Sextet in the spring. Dance performances by the Octavio Brunetti Tango Quintet and the Vissi Dance Theater. "We are very proud of this season's roster of talent," continued Mr. Willis. "We look forward to welcoming people from all across the city as well as those just visiting New York. JPAC will play an important role in making Jamaica a cultural destination." A full description of the season may be found at jamaicaperformingartscenter.org. Tickets go on sale Oct. 1. To purchase tickets to the upcoming season, call (718) 618-6170, visit the box office or go online to jamaica-performingartscenter.org. Located at 153rd Street and Jamaica Avenue, JPAC is housed in a completely renovated 1858 landmark building, the former First Reformed Dutch Church of Jamaica. This mid-size performance venue has a 400 seat multi-use theater, sky box, state-of-the-art sound and lighting, dressing rooms, rehearsal space, and a kitchen. With a careful eye to detail, the façade and stained glass windows were meticulously restored. JPAC is managed and operated by the Jamaica Center for Arts & Learning, a 38 year old multi-disciplinary arts organization. The renovation and construction of the Jamaica Performing Arts Center was made possible with generous support from the Office of the Mayor, present and former Queens Borough Presidents Helen M. Marshall and Claire Schulman, the New York City Council Deputy Majority Leader Councilman Leroy Comrie, former City Councilman Archie Spigner, the New York City Department of Cultural Affairs and Commissioner Kate D. Levin, Citibank, and the US Department of Housing and Urban Development.

Oct. 1-7, 2010 PRESS of Southeast Queens Page 15

There's a lot to discuss at the Delhi Palace. This beautiful restaurant is serious about options and combines north and south Indian food in their authentic form. The menu may be intimidating for someone not well versed in Indian food, but the staff is happy to help navigate you through the curries, the meats, the breads and the vegetarian options. With such quality ingredients, you can't go wrong. The concept of the Delhi Palace is to combine different types of Indian food in one place. Southern Indian food is prepared with a lot of coconut milk, exotic spices, Indian curry leaves and mustard seeds. The highlight of the southern Indian food was the dosa, which is a large crepe made from coconut milk filled with a variety of meats and vegetables. These light pockets are the perfect vehicle for the Delhi's Palace's rich spices and complex flavors, and my guest and I am could not stop until the entire dosa was gone. Northern Indian food is probably more familiar to a New Yorker and includes such chicken dishes as the Murg Hara Masala, the Murg Balchao and the lamb-based Gosht Vinaloo. The Hara Masala is a green mixture of unique spices and is a must taste. Likewise, the Balchao, which is chicken cooked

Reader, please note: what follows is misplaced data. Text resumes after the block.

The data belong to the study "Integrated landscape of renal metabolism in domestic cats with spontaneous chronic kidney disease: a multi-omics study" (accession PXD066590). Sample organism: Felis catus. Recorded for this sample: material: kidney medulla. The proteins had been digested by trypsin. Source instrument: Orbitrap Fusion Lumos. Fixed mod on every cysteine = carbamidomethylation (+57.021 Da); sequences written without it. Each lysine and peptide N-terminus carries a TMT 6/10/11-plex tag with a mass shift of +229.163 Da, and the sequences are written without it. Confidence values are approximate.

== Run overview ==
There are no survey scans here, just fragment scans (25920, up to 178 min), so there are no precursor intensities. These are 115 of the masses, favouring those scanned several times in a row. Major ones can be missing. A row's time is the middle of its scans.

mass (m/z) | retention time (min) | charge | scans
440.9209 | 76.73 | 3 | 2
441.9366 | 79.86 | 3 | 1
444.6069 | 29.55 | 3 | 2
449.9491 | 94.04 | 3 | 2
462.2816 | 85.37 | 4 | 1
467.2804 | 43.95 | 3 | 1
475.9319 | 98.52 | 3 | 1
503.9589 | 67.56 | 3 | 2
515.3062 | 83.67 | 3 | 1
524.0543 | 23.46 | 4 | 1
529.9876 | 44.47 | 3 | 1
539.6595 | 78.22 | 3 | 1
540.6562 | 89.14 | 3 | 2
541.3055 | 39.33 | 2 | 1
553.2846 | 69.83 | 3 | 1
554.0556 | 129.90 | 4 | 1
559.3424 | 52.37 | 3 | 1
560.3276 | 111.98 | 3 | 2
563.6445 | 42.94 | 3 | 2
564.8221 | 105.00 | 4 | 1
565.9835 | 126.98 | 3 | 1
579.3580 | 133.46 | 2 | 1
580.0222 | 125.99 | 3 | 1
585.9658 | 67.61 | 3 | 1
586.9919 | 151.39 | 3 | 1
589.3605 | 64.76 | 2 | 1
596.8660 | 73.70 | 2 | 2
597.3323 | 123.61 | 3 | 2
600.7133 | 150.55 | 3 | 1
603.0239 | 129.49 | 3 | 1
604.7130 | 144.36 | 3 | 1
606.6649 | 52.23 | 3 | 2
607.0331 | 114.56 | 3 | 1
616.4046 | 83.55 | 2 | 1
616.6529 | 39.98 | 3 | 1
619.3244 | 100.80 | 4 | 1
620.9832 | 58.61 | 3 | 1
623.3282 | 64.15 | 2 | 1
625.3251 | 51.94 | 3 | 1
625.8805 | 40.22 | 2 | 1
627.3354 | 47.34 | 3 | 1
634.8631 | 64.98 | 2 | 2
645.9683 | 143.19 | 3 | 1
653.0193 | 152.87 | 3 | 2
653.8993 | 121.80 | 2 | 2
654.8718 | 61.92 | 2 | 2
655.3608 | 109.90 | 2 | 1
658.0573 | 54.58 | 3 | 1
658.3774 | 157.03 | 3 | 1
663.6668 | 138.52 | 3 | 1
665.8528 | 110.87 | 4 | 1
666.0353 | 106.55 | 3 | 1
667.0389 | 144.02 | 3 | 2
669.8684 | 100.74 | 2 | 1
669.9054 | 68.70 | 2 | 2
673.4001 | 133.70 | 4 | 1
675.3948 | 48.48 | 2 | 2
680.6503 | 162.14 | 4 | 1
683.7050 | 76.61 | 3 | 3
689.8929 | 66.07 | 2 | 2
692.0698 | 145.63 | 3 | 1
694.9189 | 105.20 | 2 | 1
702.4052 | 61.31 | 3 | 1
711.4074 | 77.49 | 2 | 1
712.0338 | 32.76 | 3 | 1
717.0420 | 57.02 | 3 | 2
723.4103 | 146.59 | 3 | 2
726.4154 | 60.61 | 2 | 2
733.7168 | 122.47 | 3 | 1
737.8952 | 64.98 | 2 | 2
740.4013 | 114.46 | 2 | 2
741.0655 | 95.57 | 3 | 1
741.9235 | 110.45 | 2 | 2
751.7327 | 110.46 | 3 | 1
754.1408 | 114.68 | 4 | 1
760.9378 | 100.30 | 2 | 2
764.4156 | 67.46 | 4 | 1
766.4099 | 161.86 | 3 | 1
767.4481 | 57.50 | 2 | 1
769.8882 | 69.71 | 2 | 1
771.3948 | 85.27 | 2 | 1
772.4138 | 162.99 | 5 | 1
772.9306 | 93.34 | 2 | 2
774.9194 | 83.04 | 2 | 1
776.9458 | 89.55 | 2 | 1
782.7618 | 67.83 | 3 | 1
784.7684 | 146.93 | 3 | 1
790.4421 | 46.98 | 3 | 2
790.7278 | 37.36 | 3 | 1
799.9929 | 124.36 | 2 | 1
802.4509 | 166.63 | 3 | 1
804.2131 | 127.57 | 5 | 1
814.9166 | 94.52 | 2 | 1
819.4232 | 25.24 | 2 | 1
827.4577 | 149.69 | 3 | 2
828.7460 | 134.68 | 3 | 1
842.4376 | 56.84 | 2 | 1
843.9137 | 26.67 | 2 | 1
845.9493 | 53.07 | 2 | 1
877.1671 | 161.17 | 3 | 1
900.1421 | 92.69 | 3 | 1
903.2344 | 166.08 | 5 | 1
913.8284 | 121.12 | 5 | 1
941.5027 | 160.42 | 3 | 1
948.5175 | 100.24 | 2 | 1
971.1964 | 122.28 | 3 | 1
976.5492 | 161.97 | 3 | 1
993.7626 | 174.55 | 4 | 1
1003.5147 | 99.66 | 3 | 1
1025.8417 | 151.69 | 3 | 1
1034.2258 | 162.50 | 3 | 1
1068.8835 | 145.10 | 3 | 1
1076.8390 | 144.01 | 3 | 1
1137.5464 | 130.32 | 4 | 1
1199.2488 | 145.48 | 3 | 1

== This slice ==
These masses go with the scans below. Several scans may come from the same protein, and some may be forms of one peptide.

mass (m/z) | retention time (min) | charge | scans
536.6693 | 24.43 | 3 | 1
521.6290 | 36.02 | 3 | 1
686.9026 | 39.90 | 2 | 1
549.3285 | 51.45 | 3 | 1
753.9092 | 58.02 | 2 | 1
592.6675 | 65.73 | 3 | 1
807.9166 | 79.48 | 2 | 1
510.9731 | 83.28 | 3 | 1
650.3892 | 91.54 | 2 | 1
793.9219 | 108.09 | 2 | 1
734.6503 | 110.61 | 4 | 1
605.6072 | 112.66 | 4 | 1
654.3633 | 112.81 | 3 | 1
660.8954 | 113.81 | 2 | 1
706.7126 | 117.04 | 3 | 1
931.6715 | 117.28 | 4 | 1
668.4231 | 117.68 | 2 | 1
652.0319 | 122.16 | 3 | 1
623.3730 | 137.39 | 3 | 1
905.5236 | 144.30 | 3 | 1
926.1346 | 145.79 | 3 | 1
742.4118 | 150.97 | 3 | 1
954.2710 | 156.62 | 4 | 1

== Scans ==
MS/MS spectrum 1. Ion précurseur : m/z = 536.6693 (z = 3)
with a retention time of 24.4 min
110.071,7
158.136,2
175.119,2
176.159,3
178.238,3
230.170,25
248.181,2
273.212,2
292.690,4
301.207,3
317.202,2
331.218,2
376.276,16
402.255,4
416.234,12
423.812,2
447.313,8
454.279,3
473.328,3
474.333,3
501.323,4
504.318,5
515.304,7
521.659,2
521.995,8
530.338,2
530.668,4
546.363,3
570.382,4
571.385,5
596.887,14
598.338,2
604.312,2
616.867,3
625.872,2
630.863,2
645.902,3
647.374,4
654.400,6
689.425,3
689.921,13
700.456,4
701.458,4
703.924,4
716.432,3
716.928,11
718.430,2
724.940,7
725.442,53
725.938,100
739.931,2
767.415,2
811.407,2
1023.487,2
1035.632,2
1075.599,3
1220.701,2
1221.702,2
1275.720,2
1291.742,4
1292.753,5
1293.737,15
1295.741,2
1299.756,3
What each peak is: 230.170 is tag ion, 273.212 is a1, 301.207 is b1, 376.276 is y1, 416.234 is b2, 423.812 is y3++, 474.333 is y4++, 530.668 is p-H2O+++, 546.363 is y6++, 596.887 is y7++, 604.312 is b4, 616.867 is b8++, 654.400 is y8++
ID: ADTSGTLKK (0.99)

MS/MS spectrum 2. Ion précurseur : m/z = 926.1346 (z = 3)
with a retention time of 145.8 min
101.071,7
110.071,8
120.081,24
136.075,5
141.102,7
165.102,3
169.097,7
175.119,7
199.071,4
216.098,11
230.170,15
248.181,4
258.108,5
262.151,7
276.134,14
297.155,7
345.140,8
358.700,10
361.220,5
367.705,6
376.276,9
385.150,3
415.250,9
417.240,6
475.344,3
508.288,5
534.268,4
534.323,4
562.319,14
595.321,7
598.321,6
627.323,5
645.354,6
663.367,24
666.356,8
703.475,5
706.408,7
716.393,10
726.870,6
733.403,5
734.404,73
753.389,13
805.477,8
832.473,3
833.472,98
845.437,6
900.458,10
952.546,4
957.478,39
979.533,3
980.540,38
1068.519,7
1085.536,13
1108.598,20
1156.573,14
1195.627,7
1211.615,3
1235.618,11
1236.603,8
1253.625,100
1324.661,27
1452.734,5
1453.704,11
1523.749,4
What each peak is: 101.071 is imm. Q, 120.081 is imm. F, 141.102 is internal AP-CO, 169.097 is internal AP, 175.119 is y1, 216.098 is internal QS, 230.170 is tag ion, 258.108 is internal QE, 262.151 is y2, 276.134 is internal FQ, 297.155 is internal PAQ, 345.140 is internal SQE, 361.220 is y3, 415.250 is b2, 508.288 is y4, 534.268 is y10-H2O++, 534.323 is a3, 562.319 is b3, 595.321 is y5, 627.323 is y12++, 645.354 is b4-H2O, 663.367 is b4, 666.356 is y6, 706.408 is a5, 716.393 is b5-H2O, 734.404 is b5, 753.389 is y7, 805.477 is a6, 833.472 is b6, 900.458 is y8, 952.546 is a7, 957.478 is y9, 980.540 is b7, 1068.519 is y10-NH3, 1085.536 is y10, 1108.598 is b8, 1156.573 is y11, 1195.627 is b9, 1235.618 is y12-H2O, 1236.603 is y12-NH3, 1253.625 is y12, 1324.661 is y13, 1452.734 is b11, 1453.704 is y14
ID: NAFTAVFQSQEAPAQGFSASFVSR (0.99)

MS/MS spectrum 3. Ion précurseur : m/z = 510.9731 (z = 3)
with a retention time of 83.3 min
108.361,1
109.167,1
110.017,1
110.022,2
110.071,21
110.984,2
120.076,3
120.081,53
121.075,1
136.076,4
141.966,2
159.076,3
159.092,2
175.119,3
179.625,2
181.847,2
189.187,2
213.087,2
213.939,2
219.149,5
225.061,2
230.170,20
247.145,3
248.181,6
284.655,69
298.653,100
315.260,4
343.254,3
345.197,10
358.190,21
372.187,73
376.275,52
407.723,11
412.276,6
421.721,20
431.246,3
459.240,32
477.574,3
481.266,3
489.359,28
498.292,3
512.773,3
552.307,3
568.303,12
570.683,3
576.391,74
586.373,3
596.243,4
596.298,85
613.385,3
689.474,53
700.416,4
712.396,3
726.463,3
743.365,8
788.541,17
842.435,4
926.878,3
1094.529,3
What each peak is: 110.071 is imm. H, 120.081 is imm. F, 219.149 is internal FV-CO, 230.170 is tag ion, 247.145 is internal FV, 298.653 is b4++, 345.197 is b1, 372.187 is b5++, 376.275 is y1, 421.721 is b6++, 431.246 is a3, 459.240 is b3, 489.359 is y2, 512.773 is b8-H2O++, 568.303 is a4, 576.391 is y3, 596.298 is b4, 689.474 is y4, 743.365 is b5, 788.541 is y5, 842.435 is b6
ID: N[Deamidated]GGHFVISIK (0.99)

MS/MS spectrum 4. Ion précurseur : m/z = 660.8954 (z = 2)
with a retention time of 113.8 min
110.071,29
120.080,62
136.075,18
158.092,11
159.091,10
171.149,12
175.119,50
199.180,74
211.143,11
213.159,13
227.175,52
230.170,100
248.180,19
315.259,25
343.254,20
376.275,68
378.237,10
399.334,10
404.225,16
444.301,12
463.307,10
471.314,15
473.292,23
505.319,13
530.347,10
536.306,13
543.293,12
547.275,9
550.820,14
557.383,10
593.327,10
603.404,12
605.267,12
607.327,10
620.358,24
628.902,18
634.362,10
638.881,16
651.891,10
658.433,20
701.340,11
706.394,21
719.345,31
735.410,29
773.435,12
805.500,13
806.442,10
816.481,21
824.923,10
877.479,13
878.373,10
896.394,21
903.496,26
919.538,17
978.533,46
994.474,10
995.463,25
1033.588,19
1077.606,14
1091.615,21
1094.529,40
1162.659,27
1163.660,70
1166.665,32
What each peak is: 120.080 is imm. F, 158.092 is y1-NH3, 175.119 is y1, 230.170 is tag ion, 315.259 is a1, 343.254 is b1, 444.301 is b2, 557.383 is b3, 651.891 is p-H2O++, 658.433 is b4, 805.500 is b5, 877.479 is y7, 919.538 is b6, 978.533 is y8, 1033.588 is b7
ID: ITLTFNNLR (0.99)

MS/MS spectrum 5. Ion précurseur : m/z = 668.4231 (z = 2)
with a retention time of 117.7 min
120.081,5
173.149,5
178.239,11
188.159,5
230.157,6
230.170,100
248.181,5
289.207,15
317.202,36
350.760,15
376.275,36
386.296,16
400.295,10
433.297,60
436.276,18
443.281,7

in coconut milk and sauce, sautéed with curry leaves, dry chilies and mustard seeds, is a requirement. The meat filled bread we tried was called Keema Paratha and it reminded my guest and I of the variety of naan (Indian bread) that we could chose from. The bread is traditionally used to scoop the rest of the food, but it is a treat in itself. We stuffed ourselves with the boneless Murg Kabuli Tikka, which is chicken on a skewer that has been cooked over charcoal with onions, spices and lemon. This minimalist dish is a nice counterpoint to the rich, warm spices of the saucier dishes. For vegetarians, there is a plethora of options, but lets focus on one: the Kadai Bhindi Masala. If you like okra, do not miss this dish, which consists of that infamous vegetable cooked with herbs and spices in a traditional fry pan. If you haven't had the best experience with okra, this dish will change your mind if anything could - the okra has no hint of its sometimes slimy and flavorless incarnations. Instead, it features a dry and smoky curry quality and has a crisp texture somewhere between eggplant and zucchini. By the end of the meal, we were too full to adequately sample the sweet shop, but the variety available combined with the top quality of the preceding meal made it just one more reason to come back to the Delhi Palace time and time again. One hint: if you order a lassi, ask to have it without ice. — Vladic Ravich